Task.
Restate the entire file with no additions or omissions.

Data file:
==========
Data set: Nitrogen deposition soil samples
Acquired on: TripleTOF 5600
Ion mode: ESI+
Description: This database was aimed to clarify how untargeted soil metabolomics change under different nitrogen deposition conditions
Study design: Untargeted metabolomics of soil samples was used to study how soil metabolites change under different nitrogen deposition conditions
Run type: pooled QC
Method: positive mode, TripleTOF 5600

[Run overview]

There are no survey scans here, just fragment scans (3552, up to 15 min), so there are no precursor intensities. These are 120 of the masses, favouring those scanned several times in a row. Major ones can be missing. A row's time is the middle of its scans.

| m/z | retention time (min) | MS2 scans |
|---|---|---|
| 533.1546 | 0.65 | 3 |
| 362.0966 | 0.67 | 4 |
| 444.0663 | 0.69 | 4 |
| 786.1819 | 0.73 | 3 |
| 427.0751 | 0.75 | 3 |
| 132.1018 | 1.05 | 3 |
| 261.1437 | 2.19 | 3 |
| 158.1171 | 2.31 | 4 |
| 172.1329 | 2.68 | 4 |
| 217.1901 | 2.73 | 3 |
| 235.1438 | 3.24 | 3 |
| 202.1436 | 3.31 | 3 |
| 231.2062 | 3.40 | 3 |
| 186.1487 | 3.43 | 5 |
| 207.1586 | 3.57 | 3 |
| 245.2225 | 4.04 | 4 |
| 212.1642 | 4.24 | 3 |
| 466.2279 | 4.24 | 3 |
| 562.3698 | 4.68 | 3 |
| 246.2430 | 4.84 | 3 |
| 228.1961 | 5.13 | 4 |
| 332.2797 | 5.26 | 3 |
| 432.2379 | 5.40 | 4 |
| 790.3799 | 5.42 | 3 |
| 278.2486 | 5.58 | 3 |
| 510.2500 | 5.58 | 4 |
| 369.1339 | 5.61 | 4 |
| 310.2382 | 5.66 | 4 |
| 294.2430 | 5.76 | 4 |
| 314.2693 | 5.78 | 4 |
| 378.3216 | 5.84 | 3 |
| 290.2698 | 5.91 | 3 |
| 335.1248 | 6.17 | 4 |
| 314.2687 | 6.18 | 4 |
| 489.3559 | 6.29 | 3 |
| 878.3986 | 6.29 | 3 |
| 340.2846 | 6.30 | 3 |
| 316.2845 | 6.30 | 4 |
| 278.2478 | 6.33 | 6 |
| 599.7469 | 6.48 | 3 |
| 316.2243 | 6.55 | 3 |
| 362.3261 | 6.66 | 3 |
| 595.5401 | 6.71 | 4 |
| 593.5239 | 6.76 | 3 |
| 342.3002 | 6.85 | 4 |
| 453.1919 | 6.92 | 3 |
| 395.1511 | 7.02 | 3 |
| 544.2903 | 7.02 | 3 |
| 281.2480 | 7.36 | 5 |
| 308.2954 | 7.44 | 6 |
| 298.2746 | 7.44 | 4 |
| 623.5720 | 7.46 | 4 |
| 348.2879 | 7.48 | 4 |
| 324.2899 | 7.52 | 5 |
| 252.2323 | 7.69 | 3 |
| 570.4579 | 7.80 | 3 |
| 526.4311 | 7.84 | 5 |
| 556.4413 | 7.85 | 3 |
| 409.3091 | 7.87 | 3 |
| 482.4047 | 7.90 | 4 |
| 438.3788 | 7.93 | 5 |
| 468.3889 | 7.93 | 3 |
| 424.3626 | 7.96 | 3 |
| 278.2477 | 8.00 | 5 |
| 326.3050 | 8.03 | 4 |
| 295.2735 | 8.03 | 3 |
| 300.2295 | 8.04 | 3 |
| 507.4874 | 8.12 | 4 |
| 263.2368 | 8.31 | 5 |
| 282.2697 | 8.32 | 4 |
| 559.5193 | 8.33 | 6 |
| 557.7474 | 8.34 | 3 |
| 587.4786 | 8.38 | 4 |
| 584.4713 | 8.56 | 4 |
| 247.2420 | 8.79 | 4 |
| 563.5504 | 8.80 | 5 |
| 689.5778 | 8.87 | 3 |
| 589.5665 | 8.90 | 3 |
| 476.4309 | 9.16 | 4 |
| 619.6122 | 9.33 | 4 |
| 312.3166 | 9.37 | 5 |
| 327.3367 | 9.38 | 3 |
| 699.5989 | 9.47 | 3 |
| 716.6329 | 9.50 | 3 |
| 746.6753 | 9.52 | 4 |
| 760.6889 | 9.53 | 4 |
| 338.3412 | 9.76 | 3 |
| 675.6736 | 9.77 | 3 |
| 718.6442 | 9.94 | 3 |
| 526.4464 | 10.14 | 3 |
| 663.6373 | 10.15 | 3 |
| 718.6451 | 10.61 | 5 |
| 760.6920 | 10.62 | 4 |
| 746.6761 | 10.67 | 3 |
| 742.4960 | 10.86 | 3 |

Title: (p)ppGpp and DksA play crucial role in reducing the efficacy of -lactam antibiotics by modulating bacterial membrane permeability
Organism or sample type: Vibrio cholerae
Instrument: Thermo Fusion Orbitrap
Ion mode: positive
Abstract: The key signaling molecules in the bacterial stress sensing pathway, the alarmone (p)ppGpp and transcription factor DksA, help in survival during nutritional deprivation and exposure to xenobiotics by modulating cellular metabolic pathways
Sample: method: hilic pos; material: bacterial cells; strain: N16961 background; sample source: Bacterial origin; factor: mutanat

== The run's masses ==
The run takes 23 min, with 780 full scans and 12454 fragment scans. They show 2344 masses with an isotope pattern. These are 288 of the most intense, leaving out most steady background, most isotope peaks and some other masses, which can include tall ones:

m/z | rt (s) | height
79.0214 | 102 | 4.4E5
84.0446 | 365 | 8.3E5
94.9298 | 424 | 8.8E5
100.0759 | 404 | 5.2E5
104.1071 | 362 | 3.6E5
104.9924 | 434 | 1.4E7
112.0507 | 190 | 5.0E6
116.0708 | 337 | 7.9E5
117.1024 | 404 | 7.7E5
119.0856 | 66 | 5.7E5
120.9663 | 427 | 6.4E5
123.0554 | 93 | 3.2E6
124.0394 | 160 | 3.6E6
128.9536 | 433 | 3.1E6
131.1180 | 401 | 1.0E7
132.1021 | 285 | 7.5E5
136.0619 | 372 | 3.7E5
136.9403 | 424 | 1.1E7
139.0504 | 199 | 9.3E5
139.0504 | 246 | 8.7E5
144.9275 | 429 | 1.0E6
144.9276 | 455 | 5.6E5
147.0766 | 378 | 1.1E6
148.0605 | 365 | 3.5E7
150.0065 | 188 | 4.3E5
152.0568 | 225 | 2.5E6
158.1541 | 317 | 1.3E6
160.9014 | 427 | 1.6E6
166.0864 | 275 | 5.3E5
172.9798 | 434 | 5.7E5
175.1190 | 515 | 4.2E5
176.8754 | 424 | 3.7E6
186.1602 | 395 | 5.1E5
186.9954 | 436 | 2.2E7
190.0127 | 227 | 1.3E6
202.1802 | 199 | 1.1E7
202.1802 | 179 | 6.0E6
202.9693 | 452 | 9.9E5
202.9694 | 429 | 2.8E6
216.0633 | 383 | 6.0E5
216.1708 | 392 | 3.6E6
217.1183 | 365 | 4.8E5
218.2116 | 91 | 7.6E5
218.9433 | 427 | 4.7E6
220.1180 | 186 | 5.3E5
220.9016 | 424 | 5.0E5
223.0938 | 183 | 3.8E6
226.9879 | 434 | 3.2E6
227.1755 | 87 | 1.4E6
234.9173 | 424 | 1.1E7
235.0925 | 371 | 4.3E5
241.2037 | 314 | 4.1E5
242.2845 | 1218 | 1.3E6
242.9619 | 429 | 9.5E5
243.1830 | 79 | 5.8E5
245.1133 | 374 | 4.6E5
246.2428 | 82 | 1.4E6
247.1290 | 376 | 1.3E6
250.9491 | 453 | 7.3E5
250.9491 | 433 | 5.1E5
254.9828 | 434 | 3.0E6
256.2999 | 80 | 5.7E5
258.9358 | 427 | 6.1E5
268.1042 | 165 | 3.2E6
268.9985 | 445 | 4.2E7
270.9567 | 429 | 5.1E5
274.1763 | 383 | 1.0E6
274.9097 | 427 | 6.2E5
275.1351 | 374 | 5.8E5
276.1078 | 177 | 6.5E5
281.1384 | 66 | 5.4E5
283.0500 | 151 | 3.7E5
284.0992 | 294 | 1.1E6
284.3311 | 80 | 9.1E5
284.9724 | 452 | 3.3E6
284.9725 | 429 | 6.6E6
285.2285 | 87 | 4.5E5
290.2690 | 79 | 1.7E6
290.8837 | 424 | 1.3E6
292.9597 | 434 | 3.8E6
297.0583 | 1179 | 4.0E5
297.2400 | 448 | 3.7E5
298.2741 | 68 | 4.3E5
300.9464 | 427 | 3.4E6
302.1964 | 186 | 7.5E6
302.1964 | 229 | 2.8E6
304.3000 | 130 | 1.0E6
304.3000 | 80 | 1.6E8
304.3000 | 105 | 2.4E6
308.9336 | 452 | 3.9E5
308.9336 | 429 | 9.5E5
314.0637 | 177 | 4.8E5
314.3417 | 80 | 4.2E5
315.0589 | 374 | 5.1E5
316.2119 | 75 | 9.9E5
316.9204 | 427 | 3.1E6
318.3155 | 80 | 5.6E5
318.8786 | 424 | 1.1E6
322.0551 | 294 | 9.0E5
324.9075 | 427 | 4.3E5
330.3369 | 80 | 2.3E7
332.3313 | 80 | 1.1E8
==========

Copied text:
Data set: Nitrogen deposition soil samples
Acquired on: TripleTOF 5600
Ion mode: ESI+
Description: This database was aimed to clarify how untargeted soil metabolomics change under different nitrogen deposition conditions
Study design: Untargeted metabolomics of soil samples was used to study how soil metabolites change under different nitrogen deposition conditions
Run type: pooled QC
Method: positive mode, TripleTOF 5600

[Run overview]

There are no survey scans here, just fragment scans (3552, up to 15 min), so there are no precursor intensities. These are 120 of the masses, favouring those scanned several times in a row. Major ones can be missing. A row's time is the middle of its scans.

| m/z | retention time (min) | MS2 scans |
|---|---|---|
| 533.1546 | 0.65 | 3 |
| 362.0966 | 0.67 | 4 |
| 444.0663 | 0.69 | 4 |
| 786.1819 | 0.73 | 3 |
| 427.0751 | 0.75 | 3 |
| 132.1018 | 1.05 | 3 |
| 261.1437 | 2.19 | 3 |
| 158.1171 | 2.31 | 4 |
| 172.1329 | 2.68 | 4 |
| 217.1901 | 2.73 | 3 |
| 235.1438 | 3.24 | 3 |
| 202.1436 | 3.31 | 3 |
| 231.2062 | 3.40 | 3 |
| 186.1487 | 3.43 | 5 |
| 207.1586 | 3.57 | 3 |
| 245.2225 | 4.04 | 4 |
| 212.1642 | 4.24 | 3 |
| 466.2279 | 4.24 | 3 |
| 562.3698 | 4.68 | 3 |
| 246.2430 | 4.84 | 3 |
| 228.1961 | 5.13 | 4 |
| 332.2797 | 5.26 | 3 |
| 432.2379 | 5.40 | 4 |
| 790.3799 | 5.42 | 3 |
| 278.2486 | 5.58 | 3 |
| 510.2500 | 5.58 | 4 |
| 369.1339 | 5.61 | 4 |
| 310.2382 | 5.66 | 4 |
| 294.2430 | 5.76 | 4 |
| 314.2693 | 5.78 | 4 |
| 378.3216 | 5.84 | 3 |
| 290.2698 | 5.91 | 3 |
| 335.1248 | 6.17 | 4 |
| 314.2687 | 6.18 | 4 |
| 489.3559 | 6.29 | 3 |
| 878.3986 | 6.29 | 3 |
| 340.2846 | 6.30 | 3 |
| 316.2845 | 6.30 | 4 |
| 278.2478 | 6.33 | 6 |
| 599.7469 | 6.48 | 3 |
| 316.2243 | 6.55 | 3 |
| 362.3261 | 6.66 | 3 |
| 595.5401 | 6.71 | 4 |
| 593.5239 | 6.76 | 3 |
| 342.3002 | 6.85 | 4 |
| 453.1919 | 6.92 | 3 |
| 395.1511 | 7.02 | 3 |
| 544.2903 | 7.02 | 3 |
| 281.2480 | 7.36 | 5 |
| 308.2954 | 7.44 | 6 |
| 298.2746 | 7.44 | 4 |
| 623.5720 | 7.46 | 4 |
| 348.2879 | 7.48 | 4 |
| 324.2899 | 7.52 | 5 |
| 252.2323 | 7.69 | 3 |
| 570.4579 | 7.80 | 3 |
| 526.4311 | 7.84 | 5 |
| 556.4413 | 7.85 | 3 |
| 409.3091 | 7.87 | 3 |
| 482.4047 | 7.90 | 4 |
| 438.3788 | 7.93 | 5 |
| 468.3889 | 7.93 | 3 |
| 424.3626 | 7.96 | 3 |
| 278.2477 | 8.00 | 5 |
| 326.3050 | 8.03 | 4 |
| 295.2735 | 8.03 | 3 |
| 300.2295 | 8.04 | 3 |
| 507.4874 | 8.12 | 4 |
| 263.2368 | 8.31 | 5 |
| 282.2697 | 8.32 | 4 |
| 559.5193 | 8.33 | 6 |
| 557.7474 | 8.34 | 3 |
| 587.4786 | 8.38 | 4 |
| 584.4713 | 8.56 | 4 |
| 247.2420 | 8.79 | 4 |
| 563.5504 | 8.80 | 5 |
| 689.5778 | 8.87 | 3 |
| 589.5665 | 8.90 | 3 |
| 476.4309 | 9.16 | 4 |
| 619.6122 | 9.33 | 4 |
| 312.3166 | 9.37 | 5 |
| 327.3367 | 9.38 | 3 |
| 699.5989 | 9.47 | 3 |
| 716.6329 | 9.50 | 3 |
| 746.6753 | 9.52 | 4 |
| 760.6889 | 9.53 | 4 |
| 338.3412 | 9.76 | 3 |
| 675.6736 | 9.77 | 3 |
| 718.6442 | 9.94 | 3 |
| 526.4464 | 10.14 | 3 |
| 663.6373 | 10.15 | 3 |
| 718.6451 | 10.61 | 5 |
| 760.6920 | 10.62 | 4 |
| 746.6761 | 10.67 | 3 |
| 742.4960 | 10.86 | 3 |

Title: (p)ppGpp and DksA play crucial role in reducing the efficacy of -lactam antibiotics by modulating bacterial membrane permeability
Organism or sample type: Vibrio cholerae
Instrument: Thermo Fusion Orbitrap
Ion mode: positive
Abstract: The key signaling molecules in the bacterial stress sensing pathway, the alarmone (p)ppGpp and transcription factor DksA, help in survival during nutritional deprivation and exposure to xenobiotics by modulating cellular metabolic pathways
Sample: method: hilic pos; material: bacterial cells; strain: N16961 background; sample source: Bacterial origin; factor: mutanat

== The run's masses ==
The run takes 23 min, with 780 full scans and 12454 fragment scans. They show 2344 masses with an isotope pattern. These are 288 of the most intense, leaving out most steady background, most isotope peaks and some other masses, which can include tall ones:

m/z | rt (s) | height
79.0214 | 102 | 4.4E5
84.0446 | 365 | 8.3E5
94.9298 | 424 | 8.8E5
100.0759 | 404 | 5.2E5
104.1071 | 362 | 3.6E5
104.9924 | 434 | 1.4E7
112.0507 | 190 | 5.0E6
116.0708 | 337 | 7.9E5
117.1024 | 404 | 7.7E5
119.0856 | 66 | 5.7E5
120.9663 | 427 | 6.4E5
123.0554 | 93 | 3.2E6
124.0394 | 160 | 3.6E6
128.9536 | 433 | 3.1E6
131.1180 | 401 | 1.0E7
132.1021 | 285 | 7.5E5
136.0619 | 372 | 3.7E5
136.9403 | 424 | 1.1E7
139.0504 | 199 | 9.3E5
139.0504 | 246 | 8.7E5
144.9275 | 429 | 1.0E6
144.9276 | 455 | 5.6E5
147.0766 | 378 | 1.1E6
148.0605 | 365 | 3.5E7
150.0065 | 188 | 4.3E5
152.0568 | 225 | 2.5E6
158.1541 | 317 | 1.3E6
160.9014 | 427 | 1.6E6
166.0864 | 275 | 5.3E5
172.9798 | 434 | 5.7E5
175.1190 | 515 | 4.2E5
176.8754 | 424 | 3.7E6
186.1602 | 395 | 5.1E5
186.9954 | 436 | 2.2E7
190.0127 | 227 | 1.3E6
202.1802 | 199 | 1.1E7
202.1802 | 179 | 6.0E6
202.9693 | 452 | 9.9E5
202.9694 | 429 | 2.8E6
216.0633 | 383 | 6.0E5
216.1708 | 392 | 3.6E6
217.1183 | 365 | 4.8E5
218.2116 | 91 | 7.6E5
218.9433 | 427 | 4.7E6
220.1180 | 186 | 5.3E5
220.9016 | 424 | 5.0E5
223.0938 | 183 | 3.8E6
226.9879 | 434 | 3.2E6
227.1755 | 87 | 1.4E6
234.9173 | 424 | 1.1E7
235.0925 | 371 | 4.3E5
241.2037 | 314 | 4.1E5
242.2845 | 1218 | 1.3E6
242.9619 | 429 | 9.5E5
243.1830 | 79 | 5.8E5
245.1133 | 374 | 4.6E5
246.2428 | 82 | 1.4E6
247.1290 | 376 | 1.3E6
250.9491 | 453 | 7.3E5
250.9491 | 433 | 5.1E5
254.9828 | 434 | 3.0E6
256.2999 | 80 | 5.7E5
258.9358 | 427 | 6.1E5
268.1042 | 165 | 3.2E6
268.9985 | 445 | 4.2E7
270.9567 | 429 | 5.1E5
274.1763 | 383 | 1.0E6
274.9097 | 427 | 6.2E5
275.1351 | 374 | 5.8E5
276.1078 | 177 | 6.5E5
281.1384 | 66 | 5.4E5
283.0500 | 151 | 3.7E5
284.0992 | 294 | 1.1E6
284.3311 | 80 | 9.1E5
284.9724 | 452 | 3.3E6
284.9725 | 429 | 6.6E6
285.2285 | 87 | 4.5E5
290.2690 | 79 | 1.7E6
290.8837 | 424 | 1.3E6
292.9597 | 434 | 3.8E6
297.0583 | 1179 | 4.0E5
297.2400 | 448 | 3.7E5
298.2741 | 68 | 4.3E5
300.9464 | 427 | 3.4E6
302.1964 | 186 | 7.5E6
302.1964 | 229 | 2.8E6
304.3000 | 130 | 1.0E6
304.3000 | 80 | 1.6E8
304.3000 | 105 | 2.4E6
308.9336 | 452 | 3.9E5
308.9336 | 429 | 9.5E5
314.0637 | 177 | 4.8E5
314.3417 | 80 | 4.2E5
315.0589 | 374 | 5.1E5
316.2119 | 75 | 9.9E5
316.9204 | 427 | 3.1E6
318.3155 | 80 | 5.6E5
318.8786 | 424 | 1.1E6
322.0551 | 294 | 9.0E5
324.9075 | 427 | 4.3E5
330.3369 | 80 | 2.3E7
332.3313 | 80 | 1.1E8